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Re: GPLv3 comedy unfolding -- Linus: "the current GPLv3 draft looks fine
Re: GPLv3 comedy unfolding -- Linus: "the current GPLv3 draft looks fine apart from ... Just google for torvalds tit-for-tat ... I don't ask for money."
Fri, 15 Jun 2007 00:15:47 +0200
Linus Torvalds wrote:
> On Thu, 14 Jun 2007, Alexandre Oliva wrote:
> > Is there anything other than TiVOization to justify these statements?
> Do you need anything else?
> But if by the question you mean "would you think the GPLv3 is fine without
> the new language in section 6 about the 'consumer devices'", then the
> answer is that yes, I think that the current GPLv3 draft looks fine apart
> from that.
> > Also, can you elaborate on what you mean about 'giving back in kind'?
> > (I suspect this is related with the tit-for-tat reasoning, that you've
> > failed to elaborate on before)
> I've *not* failed to elaborate on that before. Not at all.
> Just google for
> torvalds tit-for-tat
> and you'll see a lot of my previous postings. Trying to claim that this is
> somehow "new" is ludicrous. In fact, some of the google hits you find are
> from 2004, *loong* before the current GPLv3 discussion.
> So your "failed to elaborate" is not a failure on my side.
> Giving back "in kind" is obvious. I give you source code to do with as you
> see fit. I just expect you to give back in kind: source code for me to do
> with as I see fit, under the same license I gave you source code.
> How hard is that to accept?
> I don't ask for money. I don't ask for sexual favors. I don't ask for
> access to the hardware you design and sell. I just ask for the thing I
> gave you: source code that I can use myself.
> I really don't think my "tit-for-tat" or "give back in kind" is that hard
> to understand, is it?
> And no, it's not a new concept. Neither is the fact that I've never agreed
> with the FSF's agenda about "freedom" (as defined by _them_ - I have a
> notion of "freedom" myself, and the FSF doesn't get to define it for me).
> I don't call Linux "Free Software". I haven't called it that for close to
> ten years! Because I think the term "Open Source" is a lot better.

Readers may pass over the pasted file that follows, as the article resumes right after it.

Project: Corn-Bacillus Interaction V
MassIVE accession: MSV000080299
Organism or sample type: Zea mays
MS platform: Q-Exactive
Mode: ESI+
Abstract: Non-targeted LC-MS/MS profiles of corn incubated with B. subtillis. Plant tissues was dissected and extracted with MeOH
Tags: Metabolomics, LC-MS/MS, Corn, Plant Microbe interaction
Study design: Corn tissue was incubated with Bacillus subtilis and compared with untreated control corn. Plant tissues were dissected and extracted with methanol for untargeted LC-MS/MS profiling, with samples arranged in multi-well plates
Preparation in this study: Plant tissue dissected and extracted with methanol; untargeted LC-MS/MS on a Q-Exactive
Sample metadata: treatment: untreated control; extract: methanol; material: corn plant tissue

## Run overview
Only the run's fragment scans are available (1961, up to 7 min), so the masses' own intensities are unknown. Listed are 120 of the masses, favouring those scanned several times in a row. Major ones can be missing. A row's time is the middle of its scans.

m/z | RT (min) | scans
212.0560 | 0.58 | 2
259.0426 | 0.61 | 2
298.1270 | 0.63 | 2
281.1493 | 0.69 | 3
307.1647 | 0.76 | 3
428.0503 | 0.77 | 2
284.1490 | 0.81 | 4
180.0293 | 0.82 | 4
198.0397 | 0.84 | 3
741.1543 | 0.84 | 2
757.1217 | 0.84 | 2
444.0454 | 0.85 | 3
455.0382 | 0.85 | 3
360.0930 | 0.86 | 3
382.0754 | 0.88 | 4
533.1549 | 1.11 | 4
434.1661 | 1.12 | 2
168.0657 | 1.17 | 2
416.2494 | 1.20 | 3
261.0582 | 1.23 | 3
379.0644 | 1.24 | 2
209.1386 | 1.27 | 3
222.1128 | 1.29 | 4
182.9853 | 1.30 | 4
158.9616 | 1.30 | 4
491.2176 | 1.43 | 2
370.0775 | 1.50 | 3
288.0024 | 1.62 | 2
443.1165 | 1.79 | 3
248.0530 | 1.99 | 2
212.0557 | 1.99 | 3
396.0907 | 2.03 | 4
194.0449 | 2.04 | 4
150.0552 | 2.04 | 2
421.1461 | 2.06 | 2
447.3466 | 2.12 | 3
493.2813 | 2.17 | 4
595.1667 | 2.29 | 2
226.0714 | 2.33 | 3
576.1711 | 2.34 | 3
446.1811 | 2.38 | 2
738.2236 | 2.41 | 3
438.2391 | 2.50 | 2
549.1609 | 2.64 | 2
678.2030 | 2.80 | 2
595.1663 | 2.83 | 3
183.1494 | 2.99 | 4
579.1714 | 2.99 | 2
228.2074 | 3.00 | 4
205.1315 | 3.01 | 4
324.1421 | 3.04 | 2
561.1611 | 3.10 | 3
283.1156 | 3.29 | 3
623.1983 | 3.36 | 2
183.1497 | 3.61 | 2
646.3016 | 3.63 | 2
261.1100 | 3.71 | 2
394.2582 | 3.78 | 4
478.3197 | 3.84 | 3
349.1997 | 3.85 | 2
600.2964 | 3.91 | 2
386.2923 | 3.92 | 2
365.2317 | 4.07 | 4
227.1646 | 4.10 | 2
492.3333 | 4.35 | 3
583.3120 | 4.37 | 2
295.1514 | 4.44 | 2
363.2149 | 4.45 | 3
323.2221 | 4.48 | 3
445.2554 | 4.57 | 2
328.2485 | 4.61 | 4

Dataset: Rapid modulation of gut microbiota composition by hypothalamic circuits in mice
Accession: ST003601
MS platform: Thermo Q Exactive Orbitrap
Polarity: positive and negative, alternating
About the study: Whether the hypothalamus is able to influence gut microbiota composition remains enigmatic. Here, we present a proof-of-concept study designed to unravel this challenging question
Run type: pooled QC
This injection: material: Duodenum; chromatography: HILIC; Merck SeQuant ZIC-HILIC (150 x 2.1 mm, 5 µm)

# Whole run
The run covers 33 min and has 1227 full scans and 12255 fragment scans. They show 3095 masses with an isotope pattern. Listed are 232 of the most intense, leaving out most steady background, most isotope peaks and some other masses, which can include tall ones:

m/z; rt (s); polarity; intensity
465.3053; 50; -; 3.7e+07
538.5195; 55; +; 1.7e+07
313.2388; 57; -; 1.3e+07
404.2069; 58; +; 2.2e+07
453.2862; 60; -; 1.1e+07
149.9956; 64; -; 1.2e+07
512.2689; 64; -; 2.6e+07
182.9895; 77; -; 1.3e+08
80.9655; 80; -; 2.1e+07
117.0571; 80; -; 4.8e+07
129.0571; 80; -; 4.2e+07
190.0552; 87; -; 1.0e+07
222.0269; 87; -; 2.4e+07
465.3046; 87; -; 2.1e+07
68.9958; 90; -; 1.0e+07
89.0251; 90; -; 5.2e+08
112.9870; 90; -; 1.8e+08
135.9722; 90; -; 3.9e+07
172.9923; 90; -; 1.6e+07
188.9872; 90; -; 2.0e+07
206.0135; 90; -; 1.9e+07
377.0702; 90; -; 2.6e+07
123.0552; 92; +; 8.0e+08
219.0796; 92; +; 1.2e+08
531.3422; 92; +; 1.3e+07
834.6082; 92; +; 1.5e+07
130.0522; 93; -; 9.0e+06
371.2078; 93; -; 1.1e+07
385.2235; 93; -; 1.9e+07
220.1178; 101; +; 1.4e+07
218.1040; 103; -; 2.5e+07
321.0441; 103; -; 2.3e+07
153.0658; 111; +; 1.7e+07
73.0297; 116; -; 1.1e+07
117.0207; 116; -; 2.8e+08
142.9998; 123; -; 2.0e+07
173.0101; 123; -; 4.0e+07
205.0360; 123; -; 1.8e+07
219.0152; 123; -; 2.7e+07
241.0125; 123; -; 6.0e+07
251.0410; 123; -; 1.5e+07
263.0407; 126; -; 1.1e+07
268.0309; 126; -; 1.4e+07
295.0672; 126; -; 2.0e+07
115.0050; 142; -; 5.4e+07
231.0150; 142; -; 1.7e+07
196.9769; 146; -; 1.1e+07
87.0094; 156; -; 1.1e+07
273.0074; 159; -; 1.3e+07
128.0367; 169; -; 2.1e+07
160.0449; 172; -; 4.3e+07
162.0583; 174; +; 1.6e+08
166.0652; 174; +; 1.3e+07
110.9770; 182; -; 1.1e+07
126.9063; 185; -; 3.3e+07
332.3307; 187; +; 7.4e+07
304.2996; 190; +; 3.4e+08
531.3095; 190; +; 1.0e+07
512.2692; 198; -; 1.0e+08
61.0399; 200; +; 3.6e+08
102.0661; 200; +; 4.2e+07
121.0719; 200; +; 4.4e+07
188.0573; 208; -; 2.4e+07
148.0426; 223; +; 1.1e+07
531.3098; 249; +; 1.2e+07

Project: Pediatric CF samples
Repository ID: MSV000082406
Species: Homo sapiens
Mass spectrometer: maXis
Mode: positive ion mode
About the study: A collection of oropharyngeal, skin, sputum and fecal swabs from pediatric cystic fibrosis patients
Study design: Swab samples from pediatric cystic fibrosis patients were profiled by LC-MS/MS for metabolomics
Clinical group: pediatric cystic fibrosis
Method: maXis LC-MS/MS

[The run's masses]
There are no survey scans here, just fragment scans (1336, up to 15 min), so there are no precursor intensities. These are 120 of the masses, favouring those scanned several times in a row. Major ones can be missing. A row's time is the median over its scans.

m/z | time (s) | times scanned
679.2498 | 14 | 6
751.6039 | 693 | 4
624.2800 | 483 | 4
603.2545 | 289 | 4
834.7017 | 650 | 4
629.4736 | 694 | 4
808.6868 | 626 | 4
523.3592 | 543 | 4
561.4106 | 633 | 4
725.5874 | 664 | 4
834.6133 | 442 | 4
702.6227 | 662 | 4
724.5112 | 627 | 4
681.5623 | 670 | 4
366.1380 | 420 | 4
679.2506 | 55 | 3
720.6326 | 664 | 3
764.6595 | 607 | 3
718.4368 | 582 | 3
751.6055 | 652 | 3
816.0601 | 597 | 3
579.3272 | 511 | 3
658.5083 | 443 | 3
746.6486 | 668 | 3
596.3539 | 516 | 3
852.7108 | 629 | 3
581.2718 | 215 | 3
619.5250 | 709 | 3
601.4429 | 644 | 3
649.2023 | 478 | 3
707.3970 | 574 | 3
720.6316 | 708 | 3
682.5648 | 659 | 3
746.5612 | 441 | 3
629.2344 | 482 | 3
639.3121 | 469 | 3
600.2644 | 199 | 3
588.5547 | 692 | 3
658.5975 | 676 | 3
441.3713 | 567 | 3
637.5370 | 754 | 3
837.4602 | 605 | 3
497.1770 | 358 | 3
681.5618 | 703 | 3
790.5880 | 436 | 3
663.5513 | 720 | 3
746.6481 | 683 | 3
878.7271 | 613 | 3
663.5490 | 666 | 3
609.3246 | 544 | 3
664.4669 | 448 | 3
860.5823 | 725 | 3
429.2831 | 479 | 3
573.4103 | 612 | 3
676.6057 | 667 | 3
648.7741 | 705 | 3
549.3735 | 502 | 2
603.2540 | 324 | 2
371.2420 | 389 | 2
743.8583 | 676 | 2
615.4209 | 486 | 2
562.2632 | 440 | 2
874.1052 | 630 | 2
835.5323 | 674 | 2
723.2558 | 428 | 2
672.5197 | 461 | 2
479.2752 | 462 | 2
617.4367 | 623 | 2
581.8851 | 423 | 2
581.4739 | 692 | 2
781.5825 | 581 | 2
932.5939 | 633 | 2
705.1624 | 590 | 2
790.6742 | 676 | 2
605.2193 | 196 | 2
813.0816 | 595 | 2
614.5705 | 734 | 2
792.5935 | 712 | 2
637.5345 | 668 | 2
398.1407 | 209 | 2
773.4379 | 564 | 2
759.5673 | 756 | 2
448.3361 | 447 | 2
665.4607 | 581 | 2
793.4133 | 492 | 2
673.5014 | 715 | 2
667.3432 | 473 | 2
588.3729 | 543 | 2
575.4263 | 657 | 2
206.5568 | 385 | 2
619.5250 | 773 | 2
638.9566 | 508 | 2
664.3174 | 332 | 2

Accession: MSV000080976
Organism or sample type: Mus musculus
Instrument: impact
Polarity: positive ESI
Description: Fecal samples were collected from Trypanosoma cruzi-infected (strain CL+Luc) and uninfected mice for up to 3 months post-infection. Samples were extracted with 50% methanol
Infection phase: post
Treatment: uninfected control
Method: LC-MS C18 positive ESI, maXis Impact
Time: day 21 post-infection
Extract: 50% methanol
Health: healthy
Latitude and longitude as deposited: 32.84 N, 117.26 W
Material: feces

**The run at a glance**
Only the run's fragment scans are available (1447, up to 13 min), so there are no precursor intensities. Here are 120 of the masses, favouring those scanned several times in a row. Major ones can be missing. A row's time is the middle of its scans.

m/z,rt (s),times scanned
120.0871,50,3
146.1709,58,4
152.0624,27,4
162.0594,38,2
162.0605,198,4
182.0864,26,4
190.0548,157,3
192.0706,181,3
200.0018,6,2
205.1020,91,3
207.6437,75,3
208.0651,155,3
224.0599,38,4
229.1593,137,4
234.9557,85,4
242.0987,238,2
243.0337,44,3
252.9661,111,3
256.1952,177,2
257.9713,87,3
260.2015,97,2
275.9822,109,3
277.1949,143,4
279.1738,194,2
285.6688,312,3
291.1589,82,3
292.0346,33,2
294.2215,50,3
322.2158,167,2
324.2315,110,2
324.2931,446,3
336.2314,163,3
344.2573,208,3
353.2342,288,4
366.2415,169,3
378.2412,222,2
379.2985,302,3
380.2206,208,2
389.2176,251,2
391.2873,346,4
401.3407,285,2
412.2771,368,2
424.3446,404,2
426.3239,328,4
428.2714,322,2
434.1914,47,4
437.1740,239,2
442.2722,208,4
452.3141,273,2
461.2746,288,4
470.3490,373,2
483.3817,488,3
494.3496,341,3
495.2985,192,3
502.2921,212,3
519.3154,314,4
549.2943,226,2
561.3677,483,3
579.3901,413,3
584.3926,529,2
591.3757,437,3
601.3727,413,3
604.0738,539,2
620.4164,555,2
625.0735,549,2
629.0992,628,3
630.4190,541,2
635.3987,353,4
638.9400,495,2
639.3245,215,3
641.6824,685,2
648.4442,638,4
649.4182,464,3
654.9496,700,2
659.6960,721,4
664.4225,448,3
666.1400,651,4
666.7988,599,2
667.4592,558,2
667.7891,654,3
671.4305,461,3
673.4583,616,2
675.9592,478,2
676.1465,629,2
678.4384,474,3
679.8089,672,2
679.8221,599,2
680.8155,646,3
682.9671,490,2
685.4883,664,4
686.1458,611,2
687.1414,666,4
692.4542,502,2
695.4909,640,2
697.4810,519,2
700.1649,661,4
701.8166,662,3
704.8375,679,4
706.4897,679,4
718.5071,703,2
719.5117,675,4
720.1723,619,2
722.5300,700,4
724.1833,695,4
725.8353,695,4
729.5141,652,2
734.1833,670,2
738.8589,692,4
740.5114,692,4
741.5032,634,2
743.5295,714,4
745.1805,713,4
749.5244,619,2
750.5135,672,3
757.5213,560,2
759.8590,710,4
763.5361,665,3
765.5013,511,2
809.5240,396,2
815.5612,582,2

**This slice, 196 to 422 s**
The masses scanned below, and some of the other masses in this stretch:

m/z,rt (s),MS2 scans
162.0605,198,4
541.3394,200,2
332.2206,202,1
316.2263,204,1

> > The only thing the GPL demands is respect for others' freedoms, as in,
> > "I, the author, respect your freedoms, so you, the licensee, must
> > respect others' freedoms as well". Is this the "in kind" you're
> > talking about? Or are you mistaken about the actual meaning of even
> > GPLv2?
> I respect your freedom to design products around Linux. You can do
> whatever you damn well please - I just ask that you give the software back
> in a usable form. That's all I ask for.
> And that's all the GPLv2 asks for.
> Which is why I selected the GPLv2 in the first place, and why I *still*
> think the GPLv2 is a wonderful license!
> So I claim that the "freedoms" that the GPLv2 embodies are *greater* than
> the "freedoms" embodied in the GPLv3.
(Leader of the Free World)
Torvalds' home is spacious - a split-level, five-bedroom spread with a
three-car garage and a backyard Jacuzzi housed in a wooden gazebo. The
master bedroom affords enviable views of the hills and is so large that
it contains both an exercise bike and a treadmill (neither of which,
Torvalds confesses, he ever uses). Another room upstairs, outfitted with
a pool table, wet bar, and temperature-controlled mini wine cellar,
serves as his playpen. The home teems with the Linux mascot, from
porcelain penguins in various sizes to partying penguins on a blue hand
towel in the guest bathroom. But his favorite toy is a sunburst-yellow
Mercedes SLK32 sitting in the garage. Still, it's the rear end of the